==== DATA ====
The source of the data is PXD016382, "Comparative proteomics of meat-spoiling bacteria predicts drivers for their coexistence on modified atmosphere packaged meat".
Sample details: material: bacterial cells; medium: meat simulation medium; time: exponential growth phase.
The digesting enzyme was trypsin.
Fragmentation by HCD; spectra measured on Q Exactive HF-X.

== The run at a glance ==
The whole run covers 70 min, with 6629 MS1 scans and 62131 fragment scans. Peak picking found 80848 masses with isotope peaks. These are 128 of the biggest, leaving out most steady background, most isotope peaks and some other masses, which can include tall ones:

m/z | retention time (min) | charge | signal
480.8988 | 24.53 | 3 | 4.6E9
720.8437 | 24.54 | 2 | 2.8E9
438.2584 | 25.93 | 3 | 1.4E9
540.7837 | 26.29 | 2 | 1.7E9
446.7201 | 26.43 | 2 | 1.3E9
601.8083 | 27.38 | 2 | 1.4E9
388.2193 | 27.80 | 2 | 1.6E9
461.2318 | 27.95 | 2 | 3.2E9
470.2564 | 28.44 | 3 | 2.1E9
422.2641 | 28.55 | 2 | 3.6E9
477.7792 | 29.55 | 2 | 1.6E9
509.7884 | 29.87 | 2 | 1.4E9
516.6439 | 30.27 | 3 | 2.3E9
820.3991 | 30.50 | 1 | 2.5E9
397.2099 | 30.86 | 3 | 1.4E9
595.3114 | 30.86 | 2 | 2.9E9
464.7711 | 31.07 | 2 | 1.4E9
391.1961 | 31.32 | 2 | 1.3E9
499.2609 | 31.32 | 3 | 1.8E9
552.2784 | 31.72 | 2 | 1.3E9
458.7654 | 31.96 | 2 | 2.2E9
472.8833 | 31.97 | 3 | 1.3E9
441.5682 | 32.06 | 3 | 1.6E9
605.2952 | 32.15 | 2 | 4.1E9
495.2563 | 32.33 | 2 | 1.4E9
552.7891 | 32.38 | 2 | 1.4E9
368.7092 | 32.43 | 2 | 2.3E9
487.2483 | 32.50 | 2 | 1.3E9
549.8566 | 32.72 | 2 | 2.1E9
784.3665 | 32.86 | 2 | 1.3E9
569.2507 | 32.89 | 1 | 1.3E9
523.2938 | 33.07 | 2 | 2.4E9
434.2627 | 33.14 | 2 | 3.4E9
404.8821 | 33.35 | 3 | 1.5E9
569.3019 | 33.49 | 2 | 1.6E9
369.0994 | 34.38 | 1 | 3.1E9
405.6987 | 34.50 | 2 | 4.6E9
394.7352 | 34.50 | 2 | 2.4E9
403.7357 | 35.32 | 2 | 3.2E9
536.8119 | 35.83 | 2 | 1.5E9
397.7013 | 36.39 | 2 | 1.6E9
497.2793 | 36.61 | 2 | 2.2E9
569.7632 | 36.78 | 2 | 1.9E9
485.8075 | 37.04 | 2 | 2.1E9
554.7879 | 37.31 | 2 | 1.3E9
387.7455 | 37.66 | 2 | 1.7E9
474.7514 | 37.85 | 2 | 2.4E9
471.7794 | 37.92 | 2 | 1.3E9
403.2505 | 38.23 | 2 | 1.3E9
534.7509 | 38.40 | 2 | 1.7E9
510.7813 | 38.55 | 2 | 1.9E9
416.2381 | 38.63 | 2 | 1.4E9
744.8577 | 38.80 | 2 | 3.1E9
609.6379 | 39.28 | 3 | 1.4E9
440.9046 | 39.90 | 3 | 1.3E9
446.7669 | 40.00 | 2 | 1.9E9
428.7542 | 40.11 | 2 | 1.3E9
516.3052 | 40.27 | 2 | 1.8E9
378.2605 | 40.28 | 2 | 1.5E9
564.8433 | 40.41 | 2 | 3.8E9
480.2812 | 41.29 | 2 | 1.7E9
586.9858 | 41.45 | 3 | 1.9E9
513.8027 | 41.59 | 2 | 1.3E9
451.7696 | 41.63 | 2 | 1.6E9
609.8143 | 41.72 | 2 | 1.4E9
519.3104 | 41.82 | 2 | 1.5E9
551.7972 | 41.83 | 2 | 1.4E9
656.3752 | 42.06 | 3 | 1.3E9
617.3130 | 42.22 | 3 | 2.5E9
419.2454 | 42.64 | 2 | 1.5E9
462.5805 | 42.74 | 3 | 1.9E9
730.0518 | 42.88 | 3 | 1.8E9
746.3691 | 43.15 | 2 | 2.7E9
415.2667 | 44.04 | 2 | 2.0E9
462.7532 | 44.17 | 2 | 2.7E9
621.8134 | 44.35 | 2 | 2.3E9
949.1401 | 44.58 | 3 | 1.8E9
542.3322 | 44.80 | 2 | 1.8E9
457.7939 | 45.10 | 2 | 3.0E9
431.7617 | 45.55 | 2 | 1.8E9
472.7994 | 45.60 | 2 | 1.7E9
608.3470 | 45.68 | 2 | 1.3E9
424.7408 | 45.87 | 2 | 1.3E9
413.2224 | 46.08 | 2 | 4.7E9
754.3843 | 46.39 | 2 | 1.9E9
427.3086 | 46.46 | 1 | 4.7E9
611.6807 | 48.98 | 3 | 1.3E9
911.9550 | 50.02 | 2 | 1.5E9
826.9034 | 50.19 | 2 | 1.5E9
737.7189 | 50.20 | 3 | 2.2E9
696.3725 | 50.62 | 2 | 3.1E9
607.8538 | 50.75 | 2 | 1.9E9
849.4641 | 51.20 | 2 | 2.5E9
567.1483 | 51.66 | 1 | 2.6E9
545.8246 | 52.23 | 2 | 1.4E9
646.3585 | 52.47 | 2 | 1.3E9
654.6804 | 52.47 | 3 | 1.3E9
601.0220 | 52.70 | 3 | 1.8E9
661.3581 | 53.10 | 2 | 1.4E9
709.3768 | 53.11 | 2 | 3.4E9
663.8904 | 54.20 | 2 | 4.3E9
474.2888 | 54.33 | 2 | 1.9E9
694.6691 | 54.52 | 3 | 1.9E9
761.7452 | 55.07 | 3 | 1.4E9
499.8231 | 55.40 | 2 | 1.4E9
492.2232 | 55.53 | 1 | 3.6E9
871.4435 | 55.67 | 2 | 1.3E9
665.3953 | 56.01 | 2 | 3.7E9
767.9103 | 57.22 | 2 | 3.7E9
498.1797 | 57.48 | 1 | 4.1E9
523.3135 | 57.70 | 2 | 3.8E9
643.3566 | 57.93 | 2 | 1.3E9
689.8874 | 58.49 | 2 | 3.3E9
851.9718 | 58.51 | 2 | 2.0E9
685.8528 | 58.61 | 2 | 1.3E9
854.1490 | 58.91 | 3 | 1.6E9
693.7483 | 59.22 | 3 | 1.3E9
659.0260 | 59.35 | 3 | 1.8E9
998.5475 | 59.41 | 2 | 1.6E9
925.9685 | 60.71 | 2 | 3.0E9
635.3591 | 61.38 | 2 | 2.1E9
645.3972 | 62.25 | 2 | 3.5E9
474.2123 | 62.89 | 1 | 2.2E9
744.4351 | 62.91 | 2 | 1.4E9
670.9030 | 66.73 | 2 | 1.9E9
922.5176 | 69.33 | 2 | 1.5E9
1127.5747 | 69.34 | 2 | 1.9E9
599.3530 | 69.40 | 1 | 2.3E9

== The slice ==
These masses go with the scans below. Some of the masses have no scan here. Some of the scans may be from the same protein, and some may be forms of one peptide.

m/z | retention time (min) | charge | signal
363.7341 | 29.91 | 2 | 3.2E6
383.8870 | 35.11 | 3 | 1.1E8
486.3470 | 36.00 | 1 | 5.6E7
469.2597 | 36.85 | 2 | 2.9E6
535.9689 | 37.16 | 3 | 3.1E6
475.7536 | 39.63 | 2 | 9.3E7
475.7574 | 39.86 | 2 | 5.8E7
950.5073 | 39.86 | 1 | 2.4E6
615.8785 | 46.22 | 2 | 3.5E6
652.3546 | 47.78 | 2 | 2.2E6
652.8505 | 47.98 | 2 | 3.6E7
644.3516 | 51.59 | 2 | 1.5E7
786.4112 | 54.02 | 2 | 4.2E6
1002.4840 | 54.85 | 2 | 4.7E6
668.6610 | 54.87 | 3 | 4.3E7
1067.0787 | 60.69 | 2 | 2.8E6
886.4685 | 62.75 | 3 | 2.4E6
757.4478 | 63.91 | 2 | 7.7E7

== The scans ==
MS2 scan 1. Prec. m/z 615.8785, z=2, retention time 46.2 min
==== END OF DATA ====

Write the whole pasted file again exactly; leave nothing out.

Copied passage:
The source of the data is PXD016382, "Comparative proteomics of meat-spoiling bacteria predicts drivers for their coexistence on modified atmosphere packaged meat".
Sample details: material: bacterial cells; medium: meat simulation medium; time: exponential growth phase.
The digesting enzyme was trypsin.
Fragmentation by HCD; spectra measured on Q Exactive HF-X.

== The run at a glance ==
The whole run covers 70 min, with 6629 MS1 scans and 62131 fragment scans. Peak picking found 80848 masses with isotope peaks. These are 128 of the biggest, leaving out most steady background, most isotope peaks and some other masses, which can include tall ones:

m/z | retention time (min) | charge | signal
480.8988 | 24.53 | 3 | 4.6E9
720.8437 | 24.54 | 2 | 2.8E9
438.2584 | 25.93 | 3 | 1.4E9
540.7837 | 26.29 | 2 | 1.7E9
446.7201 | 26.43 | 2 | 1.3E9
601.8083 | 27.38 | 2 | 1.4E9
388.2193 | 27.80 | 2 | 1.6E9
461.2318 | 27.95 | 2 | 3.2E9
470.2564 | 28.44 | 3 | 2.1E9
422.2641 | 28.55 | 2 | 3.6E9
477.7792 | 29.55 | 2 | 1.6E9
509.7884 | 29.87 | 2 | 1.4E9
516.6439 | 30.27 | 3 | 2.3E9
820.3991 | 30.50 | 1 | 2.5E9
397.2099 | 30.86 | 3 | 1.4E9
595.3114 | 30.86 | 2 | 2.9E9
464.7711 | 31.07 | 2 | 1.4E9
391.1961 | 31.32 | 2 | 1.3E9
499.2609 | 31.32 | 3 | 1.8E9
552.2784 | 31.72 | 2 | 1.3E9
458.7654 | 31.96 | 2 | 2.2E9
472.8833 | 31.97 | 3 | 1.3E9
441.5682 | 32.06 | 3 | 1.6E9
605.2952 | 32.15 | 2 | 4.1E9
495.2563 | 32.33 | 2 | 1.4E9
552.7891 | 32.38 | 2 | 1.4E9
368.7092 | 32.43 | 2 | 2.3E9
487.2483 | 32.50 | 2 | 1.3E9
549.8566 | 32.72 | 2 | 2.1E9
784.3665 | 32.86 | 2 | 1.3E9
569.2507 | 32.89 | 1 | 1.3E9
523.2938 | 33.07 | 2 | 2.4E9
434.2627 | 33.14 | 2 | 3.4E9
404.8821 | 33.35 | 3 | 1.5E9
569.3019 | 33.49 | 2 | 1.6E9
369.0994 | 34.38 | 1 | 3.1E9
405.6987 | 34.50 | 2 | 4.6E9
394.7352 | 34.50 | 2 | 2.4E9
403.7357 | 35.32 | 2 | 3.2E9
536.8119 | 35.83 | 2 | 1.5E9
397.7013 | 36.39 | 2 | 1.6E9
497.2793 | 36.61 | 2 | 2.2E9
569.7632 | 36.78 | 2 | 1.9E9
485.8075 | 37.04 | 2 | 2.1E9
554.7879 | 37.31 | 2 | 1.3E9
387.7455 | 37.66 | 2 | 1.7E9
474.7514 | 37.85 | 2 | 2.4E9
471.7794 | 37.92 | 2 | 1.3E9
403.2505 | 38.23 | 2 | 1.3E9
534.7509 | 38.40 | 2 | 1.7E9
510.7813 | 38.55 | 2 | 1.9E9
416.2381 | 38.63 | 2 | 1.4E9
744.8577 | 38.80 | 2 | 3.1E9
609.6379 | 39.28 | 3 | 1.4E9
440.9046 | 39.90 | 3 | 1.3E9
446.7669 | 40.00 | 2 | 1.9E9
428.7542 | 40.11 | 2 | 1.3E9
516.3052 | 40.27 | 2 | 1.8E9
378.2605 | 40.28 | 2 | 1.5E9
564.8433 | 40.41 | 2 | 3.8E9
480.2812 | 41.29 | 2 | 1.7E9
586.9858 | 41.45 | 3 | 1.9E9
513.8027 | 41.59 | 2 | 1.3E9
451.7696 | 41.63 | 2 | 1.6E9
609.8143 | 41.72 | 2 | 1.4E9
519.3104 | 41.82 | 2 | 1.5E9
551.7972 | 41.83 | 2 | 1.4E9
656.3752 | 42.06 | 3 | 1.3E9
617.3130 | 42.22 | 3 | 2.5E9
419.2454 | 42.64 | 2 | 1.5E9
462.5805 | 42.74 | 3 | 1.9E9
730.0518 | 42.88 | 3 | 1.8E9
746.3691 | 43.15 | 2 | 2.7E9
415.2667 | 44.04 | 2 | 2.0E9
462.7532 | 44.17 | 2 | 2.7E9
621.8134 | 44.35 | 2 | 2.3E9
949.1401 | 44.58 | 3 | 1.8E9
542.3322 | 44.80 | 2 | 1.8E9
457.7939 | 45.10 | 2 | 3.0E9
431.7617 | 45.55 | 2 | 1.8E9
472.7994 | 45.60 | 2 | 1.7E9
608.3470 | 45.68 | 2 | 1.3E9
424.7408 | 45.87 | 2 | 1.3E9
413.2224 | 46.08 | 2 | 4.7E9
754.3843 | 46.39 | 2 | 1.9E9
427.3086 | 46.46 | 1 | 4.7E9
611.6807 | 48.98 | 3 | 1.3E9
911.9550 | 50.02 | 2 | 1.5E9
826.9034 | 50.19 | 2 | 1.5E9
737.7189 | 50.20 | 3 | 2.2E9
696.3725 | 50.62 | 2 | 3.1E9
607.8538 | 50.75 | 2 | 1.9E9
849.4641 | 51.20 | 2 | 2.5E9
567.1483 | 51.66 | 1 | 2.6E9
545.8246 | 52.23 | 2 | 1.4E9
646.3585 | 52.47 | 2 | 1.3E9
654.6804 | 52.47 | 3 | 1.3E9
601.0220 | 52.70 | 3 | 1.8E9
661.3581 | 53.10 | 2 | 1.4E9
709.3768 | 53.11 | 2 | 3.4E9
663.8904 | 54.20 | 2 | 4.3E9
474.2888 | 54.33 | 2 | 1.9E9
694.6691 | 54.52 | 3 | 1.9E9
761.7452 | 55.07 | 3 | 1.4E9
499.8231 | 55.40 | 2 | 1.4E9
492.2232 | 55.53 | 1 | 3.6E9
871.4435 | 55.67 | 2 | 1.3E9
665.3953 | 56.01 | 2 | 3.7E9
767.9103 | 57.22 | 2 | 3.7E9
498.1797 | 57.48 | 1 | 4.1E9
523.3135 | 57.70 | 2 | 3.8E9
643.3566 | 57.93 | 2 | 1.3E9
689.8874 | 58.49 | 2 | 3.3E9
851.9718 | 58.51 | 2 | 2.0E9
685.8528 | 58.61 | 2 | 1.3E9
854.1490 | 58.91 | 3 | 1.6E9
693.7483 | 59.22 | 3 | 1.3E9
659.0260 | 59.35 | 3 | 1.8E9
998.5475 | 59.41 | 2 | 1.6E9
925.9685 | 60.71 | 2 | 3.0E9
635.3591 | 61.38 | 2 | 2.1E9
645.3972 | 62.25 | 2 | 3.5E9
474.2123 | 62.89 | 1 | 2.2E9
744.4351 | 62.91 | 2 | 1.4E9
670.9030 | 66.73 | 2 | 1.9E9
922.5176 | 69.33 | 2 | 1.5E9
1127.5747 | 69.34 | 2 | 1.9E9
599.3530 | 69.40 | 1 | 2.3E9

== The slice ==
These masses go with the scans below. Some of the masses have no scan here. Some of the scans may be from the same protein, and some may be forms of one peptide.

m/z | retention time (min) | charge | signal
363.7341 | 29.91 | 2 | 3.2E6
383.8870 | 35.11 | 3 | 1.1E8
486.3470 | 36.00 | 1 | 5.6E7
469.2597 | 36.85 | 2 | 2.9E6
535.9689 | 37.16 | 3 | 3.1E6
475.7536 | 39.63 | 2 | 9.3E7
475.7574 | 39.86 | 2 | 5.8E7
950.5073 | 39.86 | 1 | 2.4E6
615.8785 | 46.22 | 2 | 3.5E6
652.3546 | 47.78 | 2 | 2.2E6
652.8505 | 47.98 | 2 | 3.6E7
644.3516 | 51.59 | 2 | 1.5E7
786.4112 | 54.02 | 2 | 4.2E6
1002.4840 | 54.85 | 2 | 4.7E6
668.6610 | 54.87 | 3 | 4.3E7
1067.0787 | 60.69 | 2 | 2.8E6
886.4685 | 62.75 | 3 | 2.4E6
757.4478 | 63.91 | 2 | 7.7E7

== The scans ==
MS2 scan 1. Prec. m/z 615.8785, z=2, retention time 46.2 min